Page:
Here are the GTT 2 hour ranges so you know what normal and abnormal looks like:
3.6 – 7.7 mmol/L Normal
7.8 – 11 mmol/L Impaired glucose tolerance, or pre-diabetes
11.1 mmol/L or > Likely Type 2 Diabetes
Type 2 Diabetes is then usually formally diagnosed using the Glycated Heamoglobin (HbA1C) test. This measures your average blood sugar levels over the previous three months, so is a much more accurate reflection of how well (or not) controlled your blood sugars are. For the record, my HbA1c has always been within normal ranges which to me basically meant that I was doing an effective job of maintaining healthy blood sugars via my diet and lifestyle choices.
The table below shows my 2 hour GTT test results progressing from my first pregnancy, through to my diagnosis of pre-diabetes.
|Timeline||2 hour GTT Result||Outcome|
|~27 weeks pregnant with first child||8.5 mmol/L||Diagnosed with Gestational Diabetes.|
|8 weeks post-natal||10.2 mmol/L||Diagnosed with pre-diabetes|
|16 weeks post-natal||9.9 mmol/L||*Re-test at my request: no change in pre-diabetic status|
I was prescribed Metformin 500mg BD and advised this was a chronic, progressive condition unlikely to resolve, highly likely to progress to Type 2 Diabetes sooner rather than later.
What it all meant.
So I had pre-diabetes. Insulin resistance. Hormone issues. Fertility issues. Needed IVF to conceive. So many confused thoughts were swirling around in my head during the first year after the birth of my son. It all seemed to point back to hormone derangement as obviously insulin is a hormone….how and why did my hormones become so deranged? I wanted answers but unfortunately none of my specialists (fertility or obstetric) had any for me. My fertility diagnosis was “Primary amenorrhea” which is really just a fancy term for “no period, no specific cause identified” which raises more questions than it answers. Why did I stop getting my period? All of this resulted in a flurry of obsessive research, study, self-development and self-guided learning on anything I could get my hands on about insulin resistance, diabetes and the impact of diet and nutrition. I developed and sustained a healthy, nutritious and thoroughly enjoyable and sustainable diet that was based on loads of veggies, fruit, nuts & seeds and healthy protein. I completely abstained from bread, potatoes, white rice, pasta, noodles and any form of flour based products like cakes, cookies and pastries. I limited my sugar intake to that found in fruit and veggies, and the occasional raw (protein and fat heavy) treat. I started studying health and nutrition coaching with the Institute of Integrated Nutrition (IIN). I also started a daily meditation practice and had some transformative break throughs in terms of mind-set which I believe are all inter-related in the optimisation of my health over the past 3 years. Although I still don’t have solid answers to my hormone questions, I’m starting to realise that it all comes down to holistic health and well-being. And here is why I know I am on the right path.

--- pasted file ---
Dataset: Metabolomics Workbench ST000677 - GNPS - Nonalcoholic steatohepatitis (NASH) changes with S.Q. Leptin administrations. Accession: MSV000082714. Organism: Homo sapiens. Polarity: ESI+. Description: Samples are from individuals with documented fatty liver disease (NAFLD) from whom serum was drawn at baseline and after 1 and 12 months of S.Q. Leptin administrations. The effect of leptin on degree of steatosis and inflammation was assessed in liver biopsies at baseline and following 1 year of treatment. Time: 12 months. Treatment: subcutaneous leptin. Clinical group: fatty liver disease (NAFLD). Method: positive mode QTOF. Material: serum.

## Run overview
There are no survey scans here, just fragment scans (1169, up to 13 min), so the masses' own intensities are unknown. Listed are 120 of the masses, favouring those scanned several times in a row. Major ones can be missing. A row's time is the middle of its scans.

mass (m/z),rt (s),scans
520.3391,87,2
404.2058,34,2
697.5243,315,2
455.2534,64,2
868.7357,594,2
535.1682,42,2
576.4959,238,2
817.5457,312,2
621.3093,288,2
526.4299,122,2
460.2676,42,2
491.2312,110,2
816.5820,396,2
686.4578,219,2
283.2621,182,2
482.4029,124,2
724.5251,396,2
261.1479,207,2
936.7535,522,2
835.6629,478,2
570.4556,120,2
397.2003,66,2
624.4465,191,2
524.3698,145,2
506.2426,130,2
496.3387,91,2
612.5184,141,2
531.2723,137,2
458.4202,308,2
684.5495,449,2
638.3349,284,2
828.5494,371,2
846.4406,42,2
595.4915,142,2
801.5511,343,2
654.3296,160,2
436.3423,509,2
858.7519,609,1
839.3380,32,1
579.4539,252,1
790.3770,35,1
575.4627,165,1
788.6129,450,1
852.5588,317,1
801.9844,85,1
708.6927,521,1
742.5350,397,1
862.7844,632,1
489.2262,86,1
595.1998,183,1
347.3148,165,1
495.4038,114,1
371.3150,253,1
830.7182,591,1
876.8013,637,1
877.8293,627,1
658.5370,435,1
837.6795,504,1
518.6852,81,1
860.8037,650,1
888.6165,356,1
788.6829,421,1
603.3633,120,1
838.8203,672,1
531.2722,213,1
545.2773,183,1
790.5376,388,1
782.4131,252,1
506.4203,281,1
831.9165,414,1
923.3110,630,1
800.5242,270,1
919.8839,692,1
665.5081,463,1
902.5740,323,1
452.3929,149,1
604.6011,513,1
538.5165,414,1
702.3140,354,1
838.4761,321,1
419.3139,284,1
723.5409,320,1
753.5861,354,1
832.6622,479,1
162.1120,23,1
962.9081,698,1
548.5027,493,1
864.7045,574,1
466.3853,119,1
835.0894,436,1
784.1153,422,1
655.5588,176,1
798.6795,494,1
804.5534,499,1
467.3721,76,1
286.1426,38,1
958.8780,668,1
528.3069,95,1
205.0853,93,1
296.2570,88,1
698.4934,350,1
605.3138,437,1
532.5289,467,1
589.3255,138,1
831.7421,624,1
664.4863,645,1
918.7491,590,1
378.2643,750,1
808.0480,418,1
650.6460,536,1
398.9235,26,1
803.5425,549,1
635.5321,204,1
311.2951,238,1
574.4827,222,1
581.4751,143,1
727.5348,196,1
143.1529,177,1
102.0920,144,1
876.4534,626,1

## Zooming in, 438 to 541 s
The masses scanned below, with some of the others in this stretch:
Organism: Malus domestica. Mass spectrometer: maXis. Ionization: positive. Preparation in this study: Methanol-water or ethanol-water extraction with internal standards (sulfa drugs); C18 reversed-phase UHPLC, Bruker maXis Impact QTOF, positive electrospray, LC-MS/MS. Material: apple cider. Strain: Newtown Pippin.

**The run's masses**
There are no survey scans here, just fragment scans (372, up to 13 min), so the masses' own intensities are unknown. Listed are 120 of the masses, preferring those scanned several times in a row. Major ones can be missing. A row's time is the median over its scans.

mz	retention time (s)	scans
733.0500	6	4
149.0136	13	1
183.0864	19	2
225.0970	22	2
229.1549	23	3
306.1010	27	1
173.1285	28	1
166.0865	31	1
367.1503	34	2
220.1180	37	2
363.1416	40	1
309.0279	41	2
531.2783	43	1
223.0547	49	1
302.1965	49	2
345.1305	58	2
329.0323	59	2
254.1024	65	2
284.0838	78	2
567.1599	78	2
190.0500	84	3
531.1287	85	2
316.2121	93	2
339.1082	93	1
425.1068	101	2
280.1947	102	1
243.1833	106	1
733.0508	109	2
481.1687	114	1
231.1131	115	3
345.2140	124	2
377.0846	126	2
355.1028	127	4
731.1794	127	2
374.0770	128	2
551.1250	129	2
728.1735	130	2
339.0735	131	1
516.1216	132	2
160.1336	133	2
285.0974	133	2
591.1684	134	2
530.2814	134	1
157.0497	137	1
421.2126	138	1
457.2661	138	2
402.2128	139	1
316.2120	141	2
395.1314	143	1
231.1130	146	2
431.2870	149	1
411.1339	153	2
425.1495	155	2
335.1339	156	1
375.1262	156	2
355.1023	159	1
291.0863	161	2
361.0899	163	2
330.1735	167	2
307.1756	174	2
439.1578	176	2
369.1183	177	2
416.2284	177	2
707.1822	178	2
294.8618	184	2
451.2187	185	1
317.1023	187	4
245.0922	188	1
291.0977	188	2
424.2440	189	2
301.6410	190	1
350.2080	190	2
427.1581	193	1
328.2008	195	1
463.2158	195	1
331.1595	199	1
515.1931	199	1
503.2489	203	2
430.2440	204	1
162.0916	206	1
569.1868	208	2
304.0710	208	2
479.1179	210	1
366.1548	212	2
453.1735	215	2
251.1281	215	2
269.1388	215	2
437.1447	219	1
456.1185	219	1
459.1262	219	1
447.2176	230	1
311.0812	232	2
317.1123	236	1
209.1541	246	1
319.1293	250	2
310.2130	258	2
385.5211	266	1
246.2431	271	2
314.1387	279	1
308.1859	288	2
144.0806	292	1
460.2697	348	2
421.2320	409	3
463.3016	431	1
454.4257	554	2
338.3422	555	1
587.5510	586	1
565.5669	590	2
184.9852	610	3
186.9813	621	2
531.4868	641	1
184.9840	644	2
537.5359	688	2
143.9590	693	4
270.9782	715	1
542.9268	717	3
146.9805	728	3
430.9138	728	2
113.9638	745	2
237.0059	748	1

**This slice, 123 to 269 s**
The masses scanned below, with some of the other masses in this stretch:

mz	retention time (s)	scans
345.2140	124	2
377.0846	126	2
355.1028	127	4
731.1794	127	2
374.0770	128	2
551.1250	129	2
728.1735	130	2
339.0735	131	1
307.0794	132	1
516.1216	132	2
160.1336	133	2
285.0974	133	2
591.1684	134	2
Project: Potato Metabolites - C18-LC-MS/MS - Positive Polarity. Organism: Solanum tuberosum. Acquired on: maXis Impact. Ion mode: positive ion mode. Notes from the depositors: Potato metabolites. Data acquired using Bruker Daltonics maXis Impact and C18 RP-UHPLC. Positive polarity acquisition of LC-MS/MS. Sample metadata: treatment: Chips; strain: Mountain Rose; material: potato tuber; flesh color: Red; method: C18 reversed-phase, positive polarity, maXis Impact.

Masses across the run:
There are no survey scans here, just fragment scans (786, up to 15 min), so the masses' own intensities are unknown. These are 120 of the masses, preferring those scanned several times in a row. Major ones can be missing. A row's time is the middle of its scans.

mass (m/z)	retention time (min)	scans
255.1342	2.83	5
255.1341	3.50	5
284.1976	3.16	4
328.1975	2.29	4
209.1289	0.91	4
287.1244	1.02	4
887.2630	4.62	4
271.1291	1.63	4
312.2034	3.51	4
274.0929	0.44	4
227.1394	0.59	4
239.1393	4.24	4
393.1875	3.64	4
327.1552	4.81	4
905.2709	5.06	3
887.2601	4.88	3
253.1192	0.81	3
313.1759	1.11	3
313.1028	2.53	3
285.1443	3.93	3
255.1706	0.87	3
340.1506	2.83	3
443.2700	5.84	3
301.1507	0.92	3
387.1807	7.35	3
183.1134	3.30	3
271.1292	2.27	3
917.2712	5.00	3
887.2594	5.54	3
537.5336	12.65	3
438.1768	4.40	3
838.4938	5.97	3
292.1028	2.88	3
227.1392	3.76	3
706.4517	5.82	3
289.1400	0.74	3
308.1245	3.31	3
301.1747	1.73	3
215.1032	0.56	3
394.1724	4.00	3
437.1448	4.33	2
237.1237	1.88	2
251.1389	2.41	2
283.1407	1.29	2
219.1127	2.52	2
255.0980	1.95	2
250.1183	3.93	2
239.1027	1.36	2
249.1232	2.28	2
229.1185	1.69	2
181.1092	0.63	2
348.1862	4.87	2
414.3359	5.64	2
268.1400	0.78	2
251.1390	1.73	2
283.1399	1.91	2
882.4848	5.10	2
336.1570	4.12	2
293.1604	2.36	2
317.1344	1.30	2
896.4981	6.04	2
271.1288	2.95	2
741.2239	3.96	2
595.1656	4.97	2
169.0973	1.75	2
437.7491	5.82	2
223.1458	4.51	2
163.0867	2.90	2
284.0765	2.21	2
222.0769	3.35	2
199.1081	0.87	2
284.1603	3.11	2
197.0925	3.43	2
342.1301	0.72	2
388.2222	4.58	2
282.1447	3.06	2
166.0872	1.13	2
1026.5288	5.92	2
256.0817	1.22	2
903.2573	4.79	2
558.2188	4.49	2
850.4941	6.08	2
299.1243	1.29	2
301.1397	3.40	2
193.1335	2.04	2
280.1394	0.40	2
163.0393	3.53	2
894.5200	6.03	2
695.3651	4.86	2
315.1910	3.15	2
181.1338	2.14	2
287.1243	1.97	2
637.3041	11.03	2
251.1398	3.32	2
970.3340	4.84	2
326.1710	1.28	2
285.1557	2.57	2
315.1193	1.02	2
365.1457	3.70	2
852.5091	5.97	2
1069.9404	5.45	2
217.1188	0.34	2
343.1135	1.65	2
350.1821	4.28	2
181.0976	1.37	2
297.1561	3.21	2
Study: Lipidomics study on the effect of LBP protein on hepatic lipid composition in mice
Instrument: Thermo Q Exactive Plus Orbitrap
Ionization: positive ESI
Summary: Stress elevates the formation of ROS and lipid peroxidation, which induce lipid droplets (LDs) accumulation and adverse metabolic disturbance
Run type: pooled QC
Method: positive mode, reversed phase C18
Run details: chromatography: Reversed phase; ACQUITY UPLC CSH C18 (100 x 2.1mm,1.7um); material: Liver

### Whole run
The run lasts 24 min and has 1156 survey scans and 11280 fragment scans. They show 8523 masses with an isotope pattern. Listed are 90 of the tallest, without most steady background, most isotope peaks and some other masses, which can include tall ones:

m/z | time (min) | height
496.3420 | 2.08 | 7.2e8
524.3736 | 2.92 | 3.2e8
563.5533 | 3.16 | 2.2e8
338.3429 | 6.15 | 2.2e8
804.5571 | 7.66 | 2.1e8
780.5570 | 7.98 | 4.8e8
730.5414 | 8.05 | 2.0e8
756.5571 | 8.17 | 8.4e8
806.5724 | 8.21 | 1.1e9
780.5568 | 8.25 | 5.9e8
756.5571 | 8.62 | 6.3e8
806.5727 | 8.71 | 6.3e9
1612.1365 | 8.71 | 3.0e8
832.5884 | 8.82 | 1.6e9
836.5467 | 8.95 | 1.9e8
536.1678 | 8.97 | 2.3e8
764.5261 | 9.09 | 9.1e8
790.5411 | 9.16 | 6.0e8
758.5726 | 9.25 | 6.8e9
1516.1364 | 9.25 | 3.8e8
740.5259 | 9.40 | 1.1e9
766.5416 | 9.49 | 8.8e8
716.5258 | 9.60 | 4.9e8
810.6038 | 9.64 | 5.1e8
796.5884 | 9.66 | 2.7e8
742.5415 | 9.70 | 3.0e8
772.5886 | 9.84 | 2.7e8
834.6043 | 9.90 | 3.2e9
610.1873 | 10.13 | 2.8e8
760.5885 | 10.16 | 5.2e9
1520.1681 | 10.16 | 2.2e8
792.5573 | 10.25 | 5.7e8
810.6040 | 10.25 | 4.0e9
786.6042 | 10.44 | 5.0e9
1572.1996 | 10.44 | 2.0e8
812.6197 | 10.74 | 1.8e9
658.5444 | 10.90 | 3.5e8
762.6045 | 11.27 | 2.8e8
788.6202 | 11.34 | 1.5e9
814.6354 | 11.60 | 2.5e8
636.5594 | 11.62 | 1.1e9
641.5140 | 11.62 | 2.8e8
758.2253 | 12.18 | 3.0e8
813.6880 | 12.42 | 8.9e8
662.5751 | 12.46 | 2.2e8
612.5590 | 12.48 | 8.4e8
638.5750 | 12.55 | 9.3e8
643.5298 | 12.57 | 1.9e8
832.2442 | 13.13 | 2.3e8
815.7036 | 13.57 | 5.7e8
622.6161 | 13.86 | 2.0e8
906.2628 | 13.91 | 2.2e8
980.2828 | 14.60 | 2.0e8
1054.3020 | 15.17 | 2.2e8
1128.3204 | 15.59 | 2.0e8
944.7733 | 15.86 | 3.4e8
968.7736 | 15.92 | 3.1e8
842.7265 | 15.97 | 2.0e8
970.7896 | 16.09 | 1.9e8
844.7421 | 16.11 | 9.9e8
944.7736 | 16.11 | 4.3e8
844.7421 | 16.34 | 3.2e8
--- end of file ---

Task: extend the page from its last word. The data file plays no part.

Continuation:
When our son was about two and a half my husband and I decided we were ready to try again for a second child. For us this meant booking an appointment with my fertility specialist who advised going ahead with a frozen embryo transfer. This meant months of rattling around full of tablets. However, I was grateful that this time around all my hormone supplements could be taken orally rather than via injection as required for an egg harvest cycle. Our first embryo transfer did not stick. I was devastated. More devastated than I thought I would be to be honest. When I got the news I cried as though my heart was broken (in the carpark at work. Of course we always get bad news at work right?). As we had decided we would not go through another IVF and egg harvest cycle, this ‘failure’ felt very final, as we only had another two remaining frozen embryos, so literally only two more chances at conceiving this way. Fortunately, our second embryo transfer was a success and as I write this, I am 31 weeks into a healthy pregnancy!